Number two is HDPE, or high-density polyethylene. HDPE is commonly used to make milk bottles with. In the UK, approximately 4 billion HDPE milk bottles are produced and sold every year.

Number three is polyvinyl chloride. PVC is starting to replace traditional building materials such as wood and metal, to be used in several construction applications. 

Number four is similar to number two, but has a lower density. LDPE, or low-density polyethylene, is used in chemical tank liners due to it's good chemical resistance.

Both HDPE and LDPE are both derived from Polyethylene, which is the most popular plastic in the world. HDPE and LDPE have different properties because of the structure of their molecules.

HDPE's structure is crystalline, which gives it a higher density that LDPE. It is also far tougher than it's lower density counterpart. Because LDPE's structure is non crystalline, it results in a lower density, and greater flexibility that HDPE.

Number five is polypropylene.

The first PP resign was produced in 1954 by Professor Giulio Natta, a chemist working in Italy. PP is used in many products including bottle tops, drinking straws and lunch boxes.

It sits just behind number four, LDPE, in terms of global plastic waste percentage with 19%. (LDPE is responsible for 20% of all global plastic waste).

Number six is a plastic commonly used in disposable coffee cups, plastic food boxes and packing foam. It also makes that horrible sound when you run your fingers down it. Polystyrene in foam form is actually 95% air, which explains why it is so light relative to other plastics.

The final plastics on the recycling list are used to make nylon threads, baby bottles and CD's. There are a whole group of plastics that fall under this number seven category, and they are all extremely hard to recycle. 

Recycling Plastic

Because of the difficulty in recycling plastics, only 9% of all plastic ever created has been recycled. The rest has ended up in the natural environment, in landfill, or has been incinerated.

Due to the difficulty at every step of the way, the process of recycling means that many recyclable items are not recycled. Why are there so many fizzy drinks bottles washing up on beaches on the other side of the world, when they can be 'easily' recycled?

In many cases, developed countries export their plastic waste to be recycled. Up until 2018, the main destination was China. For China as a country, it was cheaper to import plastic waste to recycle and manufacture, than it was to manufacture it from scratch themselves.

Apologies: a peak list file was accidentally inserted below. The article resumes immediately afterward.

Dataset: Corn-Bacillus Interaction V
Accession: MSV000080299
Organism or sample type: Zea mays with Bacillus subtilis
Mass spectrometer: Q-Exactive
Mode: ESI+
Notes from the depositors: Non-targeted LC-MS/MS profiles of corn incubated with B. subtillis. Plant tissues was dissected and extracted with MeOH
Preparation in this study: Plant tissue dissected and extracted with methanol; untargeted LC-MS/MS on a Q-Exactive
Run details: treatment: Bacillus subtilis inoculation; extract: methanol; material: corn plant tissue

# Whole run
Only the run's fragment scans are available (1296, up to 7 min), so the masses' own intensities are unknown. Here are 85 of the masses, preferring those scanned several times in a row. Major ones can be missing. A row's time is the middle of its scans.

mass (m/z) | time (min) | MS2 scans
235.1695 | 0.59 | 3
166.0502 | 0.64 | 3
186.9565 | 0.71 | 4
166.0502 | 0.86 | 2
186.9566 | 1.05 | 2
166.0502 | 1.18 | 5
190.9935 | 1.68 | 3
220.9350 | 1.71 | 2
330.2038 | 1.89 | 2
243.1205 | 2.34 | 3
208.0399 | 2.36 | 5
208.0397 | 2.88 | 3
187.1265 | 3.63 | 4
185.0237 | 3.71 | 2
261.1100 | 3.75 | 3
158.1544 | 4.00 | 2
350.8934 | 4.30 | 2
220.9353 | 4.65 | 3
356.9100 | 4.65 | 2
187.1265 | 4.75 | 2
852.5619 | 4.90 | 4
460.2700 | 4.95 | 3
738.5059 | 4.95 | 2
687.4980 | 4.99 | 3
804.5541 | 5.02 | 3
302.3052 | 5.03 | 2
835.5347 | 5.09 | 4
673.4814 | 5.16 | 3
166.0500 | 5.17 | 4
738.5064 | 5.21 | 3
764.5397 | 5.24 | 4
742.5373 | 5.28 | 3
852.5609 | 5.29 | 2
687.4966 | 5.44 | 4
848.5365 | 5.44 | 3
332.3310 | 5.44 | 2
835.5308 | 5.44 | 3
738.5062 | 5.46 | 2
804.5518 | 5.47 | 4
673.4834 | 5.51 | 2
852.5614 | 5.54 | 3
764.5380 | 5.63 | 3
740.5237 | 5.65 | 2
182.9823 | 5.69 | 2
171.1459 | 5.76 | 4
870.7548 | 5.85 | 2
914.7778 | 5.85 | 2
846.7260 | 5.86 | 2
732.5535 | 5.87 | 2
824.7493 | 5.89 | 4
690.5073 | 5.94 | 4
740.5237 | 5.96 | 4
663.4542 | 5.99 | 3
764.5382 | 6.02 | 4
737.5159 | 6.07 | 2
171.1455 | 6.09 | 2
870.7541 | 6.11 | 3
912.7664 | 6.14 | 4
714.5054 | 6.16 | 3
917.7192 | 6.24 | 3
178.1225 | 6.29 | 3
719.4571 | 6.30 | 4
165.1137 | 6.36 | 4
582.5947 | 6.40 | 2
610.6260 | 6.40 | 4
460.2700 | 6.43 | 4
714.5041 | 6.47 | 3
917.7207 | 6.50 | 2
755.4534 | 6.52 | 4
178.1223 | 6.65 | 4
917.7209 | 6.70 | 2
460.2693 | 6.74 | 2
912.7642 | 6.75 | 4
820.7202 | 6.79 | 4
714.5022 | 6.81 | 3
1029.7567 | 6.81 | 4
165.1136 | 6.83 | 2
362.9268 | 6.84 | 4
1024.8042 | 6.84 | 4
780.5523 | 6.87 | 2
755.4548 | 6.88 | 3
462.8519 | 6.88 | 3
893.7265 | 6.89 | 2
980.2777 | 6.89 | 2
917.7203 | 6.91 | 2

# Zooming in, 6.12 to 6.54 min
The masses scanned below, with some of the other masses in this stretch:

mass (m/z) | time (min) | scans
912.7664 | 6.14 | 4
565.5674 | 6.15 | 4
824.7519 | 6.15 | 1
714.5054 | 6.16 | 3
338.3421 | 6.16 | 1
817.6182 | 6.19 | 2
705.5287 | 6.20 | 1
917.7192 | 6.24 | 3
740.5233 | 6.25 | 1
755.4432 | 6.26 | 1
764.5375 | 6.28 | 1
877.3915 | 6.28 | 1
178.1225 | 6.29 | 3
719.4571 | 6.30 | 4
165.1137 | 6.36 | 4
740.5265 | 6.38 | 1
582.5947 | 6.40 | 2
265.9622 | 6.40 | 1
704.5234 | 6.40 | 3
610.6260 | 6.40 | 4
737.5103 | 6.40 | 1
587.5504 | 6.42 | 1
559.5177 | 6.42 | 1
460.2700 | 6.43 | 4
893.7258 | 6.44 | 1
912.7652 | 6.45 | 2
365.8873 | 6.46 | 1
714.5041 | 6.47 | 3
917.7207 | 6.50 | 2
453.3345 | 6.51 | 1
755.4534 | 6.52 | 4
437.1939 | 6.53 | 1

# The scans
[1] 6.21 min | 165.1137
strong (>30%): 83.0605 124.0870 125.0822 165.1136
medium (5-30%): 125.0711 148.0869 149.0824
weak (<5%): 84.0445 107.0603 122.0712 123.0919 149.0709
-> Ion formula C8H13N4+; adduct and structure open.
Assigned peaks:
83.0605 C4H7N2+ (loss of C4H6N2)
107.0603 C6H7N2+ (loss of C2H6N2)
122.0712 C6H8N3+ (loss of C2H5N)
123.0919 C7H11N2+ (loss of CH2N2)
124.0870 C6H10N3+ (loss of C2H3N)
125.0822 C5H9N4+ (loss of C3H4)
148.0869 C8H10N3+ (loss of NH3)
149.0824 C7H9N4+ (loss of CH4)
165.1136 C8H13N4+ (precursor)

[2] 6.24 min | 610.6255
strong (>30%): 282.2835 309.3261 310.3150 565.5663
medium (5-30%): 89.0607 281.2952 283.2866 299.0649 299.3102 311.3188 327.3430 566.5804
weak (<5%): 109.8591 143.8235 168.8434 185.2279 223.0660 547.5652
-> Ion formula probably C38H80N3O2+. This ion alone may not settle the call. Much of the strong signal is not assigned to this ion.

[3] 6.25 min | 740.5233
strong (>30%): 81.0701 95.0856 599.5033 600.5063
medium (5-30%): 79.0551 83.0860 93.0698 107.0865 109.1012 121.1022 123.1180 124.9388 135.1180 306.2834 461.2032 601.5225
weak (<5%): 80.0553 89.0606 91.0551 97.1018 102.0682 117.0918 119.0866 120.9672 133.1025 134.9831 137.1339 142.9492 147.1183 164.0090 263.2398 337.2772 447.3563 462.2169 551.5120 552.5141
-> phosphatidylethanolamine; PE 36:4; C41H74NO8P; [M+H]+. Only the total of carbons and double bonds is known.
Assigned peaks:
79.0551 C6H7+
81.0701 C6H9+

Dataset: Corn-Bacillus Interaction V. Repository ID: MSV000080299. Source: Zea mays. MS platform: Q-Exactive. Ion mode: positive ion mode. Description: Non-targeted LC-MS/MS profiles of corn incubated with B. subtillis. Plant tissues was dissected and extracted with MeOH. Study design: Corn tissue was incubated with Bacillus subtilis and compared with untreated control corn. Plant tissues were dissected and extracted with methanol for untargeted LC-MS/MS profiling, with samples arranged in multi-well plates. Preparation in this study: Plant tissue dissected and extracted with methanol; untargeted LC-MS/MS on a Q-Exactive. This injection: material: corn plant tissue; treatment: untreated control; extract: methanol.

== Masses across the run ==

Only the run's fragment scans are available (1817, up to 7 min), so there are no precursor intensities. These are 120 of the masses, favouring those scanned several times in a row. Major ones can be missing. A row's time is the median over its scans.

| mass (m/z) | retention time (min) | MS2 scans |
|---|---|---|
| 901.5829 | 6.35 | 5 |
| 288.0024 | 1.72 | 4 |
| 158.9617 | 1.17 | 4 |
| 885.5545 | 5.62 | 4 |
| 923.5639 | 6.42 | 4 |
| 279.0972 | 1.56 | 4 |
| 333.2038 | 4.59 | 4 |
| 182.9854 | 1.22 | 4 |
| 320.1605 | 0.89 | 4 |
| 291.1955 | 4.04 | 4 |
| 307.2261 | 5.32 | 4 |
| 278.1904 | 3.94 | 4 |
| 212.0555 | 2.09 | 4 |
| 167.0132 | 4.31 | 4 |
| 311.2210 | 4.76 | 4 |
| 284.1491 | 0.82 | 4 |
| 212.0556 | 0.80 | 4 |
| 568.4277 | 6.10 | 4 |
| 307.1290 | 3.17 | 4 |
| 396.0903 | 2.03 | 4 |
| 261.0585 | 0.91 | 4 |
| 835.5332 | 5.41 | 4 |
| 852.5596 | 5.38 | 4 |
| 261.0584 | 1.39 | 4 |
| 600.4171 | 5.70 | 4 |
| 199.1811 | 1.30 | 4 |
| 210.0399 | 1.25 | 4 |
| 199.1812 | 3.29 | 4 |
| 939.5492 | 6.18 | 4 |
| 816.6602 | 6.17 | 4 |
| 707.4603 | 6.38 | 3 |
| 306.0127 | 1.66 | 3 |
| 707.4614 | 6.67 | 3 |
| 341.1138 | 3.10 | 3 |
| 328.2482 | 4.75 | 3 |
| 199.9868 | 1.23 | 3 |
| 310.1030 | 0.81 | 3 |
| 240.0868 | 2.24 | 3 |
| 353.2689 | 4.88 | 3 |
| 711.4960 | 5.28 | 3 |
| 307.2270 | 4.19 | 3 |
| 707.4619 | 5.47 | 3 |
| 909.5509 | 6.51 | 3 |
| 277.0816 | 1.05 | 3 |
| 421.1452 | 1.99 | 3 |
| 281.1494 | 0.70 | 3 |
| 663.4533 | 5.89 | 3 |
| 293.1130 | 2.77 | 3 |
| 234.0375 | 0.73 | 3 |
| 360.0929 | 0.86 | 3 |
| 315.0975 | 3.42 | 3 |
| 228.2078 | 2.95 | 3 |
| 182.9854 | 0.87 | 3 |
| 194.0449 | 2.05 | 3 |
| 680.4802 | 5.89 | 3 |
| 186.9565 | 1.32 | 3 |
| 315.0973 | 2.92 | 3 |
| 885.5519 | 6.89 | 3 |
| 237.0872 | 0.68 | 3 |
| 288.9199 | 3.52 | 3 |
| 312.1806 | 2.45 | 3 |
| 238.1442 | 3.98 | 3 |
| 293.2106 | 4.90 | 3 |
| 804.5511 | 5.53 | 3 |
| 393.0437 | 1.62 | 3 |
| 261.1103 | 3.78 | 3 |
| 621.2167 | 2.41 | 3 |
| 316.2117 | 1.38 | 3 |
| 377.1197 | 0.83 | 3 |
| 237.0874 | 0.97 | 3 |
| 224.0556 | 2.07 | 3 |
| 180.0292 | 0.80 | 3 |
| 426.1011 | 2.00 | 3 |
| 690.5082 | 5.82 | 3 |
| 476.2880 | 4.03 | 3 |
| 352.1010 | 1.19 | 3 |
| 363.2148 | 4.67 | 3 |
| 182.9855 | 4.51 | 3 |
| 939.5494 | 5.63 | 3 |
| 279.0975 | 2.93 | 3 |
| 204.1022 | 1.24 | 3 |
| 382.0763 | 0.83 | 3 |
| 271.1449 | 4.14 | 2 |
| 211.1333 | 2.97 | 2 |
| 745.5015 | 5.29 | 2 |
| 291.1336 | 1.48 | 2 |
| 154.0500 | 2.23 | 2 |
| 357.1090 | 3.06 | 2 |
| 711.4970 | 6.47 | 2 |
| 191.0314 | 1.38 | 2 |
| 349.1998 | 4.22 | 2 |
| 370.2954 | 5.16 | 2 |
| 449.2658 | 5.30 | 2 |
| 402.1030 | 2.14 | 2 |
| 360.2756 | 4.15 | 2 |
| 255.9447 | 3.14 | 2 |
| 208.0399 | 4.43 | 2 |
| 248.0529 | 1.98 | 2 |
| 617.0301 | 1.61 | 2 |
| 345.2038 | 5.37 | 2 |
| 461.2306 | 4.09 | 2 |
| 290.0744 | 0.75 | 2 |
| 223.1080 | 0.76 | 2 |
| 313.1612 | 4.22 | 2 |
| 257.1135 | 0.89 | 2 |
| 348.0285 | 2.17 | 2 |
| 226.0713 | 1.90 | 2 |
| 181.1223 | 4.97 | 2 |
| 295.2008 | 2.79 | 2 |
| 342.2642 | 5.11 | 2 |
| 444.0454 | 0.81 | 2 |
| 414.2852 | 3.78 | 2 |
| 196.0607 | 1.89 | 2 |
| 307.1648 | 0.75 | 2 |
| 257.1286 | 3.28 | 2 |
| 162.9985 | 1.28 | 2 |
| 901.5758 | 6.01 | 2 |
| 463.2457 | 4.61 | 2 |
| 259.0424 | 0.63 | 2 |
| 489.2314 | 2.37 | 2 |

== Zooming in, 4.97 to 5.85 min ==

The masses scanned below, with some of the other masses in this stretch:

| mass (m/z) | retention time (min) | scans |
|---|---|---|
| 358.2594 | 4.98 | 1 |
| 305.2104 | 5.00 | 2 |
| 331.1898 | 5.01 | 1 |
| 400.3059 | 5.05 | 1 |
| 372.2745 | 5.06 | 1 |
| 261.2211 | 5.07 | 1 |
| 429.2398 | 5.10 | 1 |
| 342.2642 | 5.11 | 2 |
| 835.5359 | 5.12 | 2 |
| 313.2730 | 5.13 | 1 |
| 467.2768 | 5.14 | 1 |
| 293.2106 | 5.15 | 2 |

In 2018, China imported their National Sword Programme. This meant that they would only import plastic that was 99.5% pure.

Up until then, developed countries such as the UK and US were sending plastic of quality far lower than that percentage. This meant that much of the waste sent for recycling was just dumped illegally or burned in the destination country.

Direct first hand evidence of this illegal dumping comes a US recycling firm tracking their plastic waste sent to China to be recycled. The tracking showed that much of the exported waste had not been recycled, and had just been dumped in the local canyon. 

Recycling figures from countries exporting their plastic waste are based upon how much plastic is exported. As soon as the plastic leaves the country to be recycled, it counts as being fully recycled.

It does not take into account what happens to it in the destination country. Theoretically, if the destination country decided to illegally dump all of their imported plastic waste, it would still count as being recycled from the exporting country. 

Because of this huge dumping of plastic waste in developing countries, it is easy for plastic to make its way into rivers, which in turn leads to seas and oceans.

For this reason, as well as the pure amount of plastic that China is producing, it was found that China produces around a third of plastic polluting the world's oceans.

In Summary

With this blog, we hope it's given you a better understanding of the origins of plastic, and why there is such a build up of it in the natural environment.

Because most common fossil based plastics don't have the ability to biodegrade, they stay present in the environment for long periods of time. As the amount of plastic increases in the marine environment, marine populations are at risk from ingesting plastic debris, causing numbers to fall. 

If you would like to read more about environmental issues, particularly plastic related content, feel free to subscribe to our email list at the bottom of the page.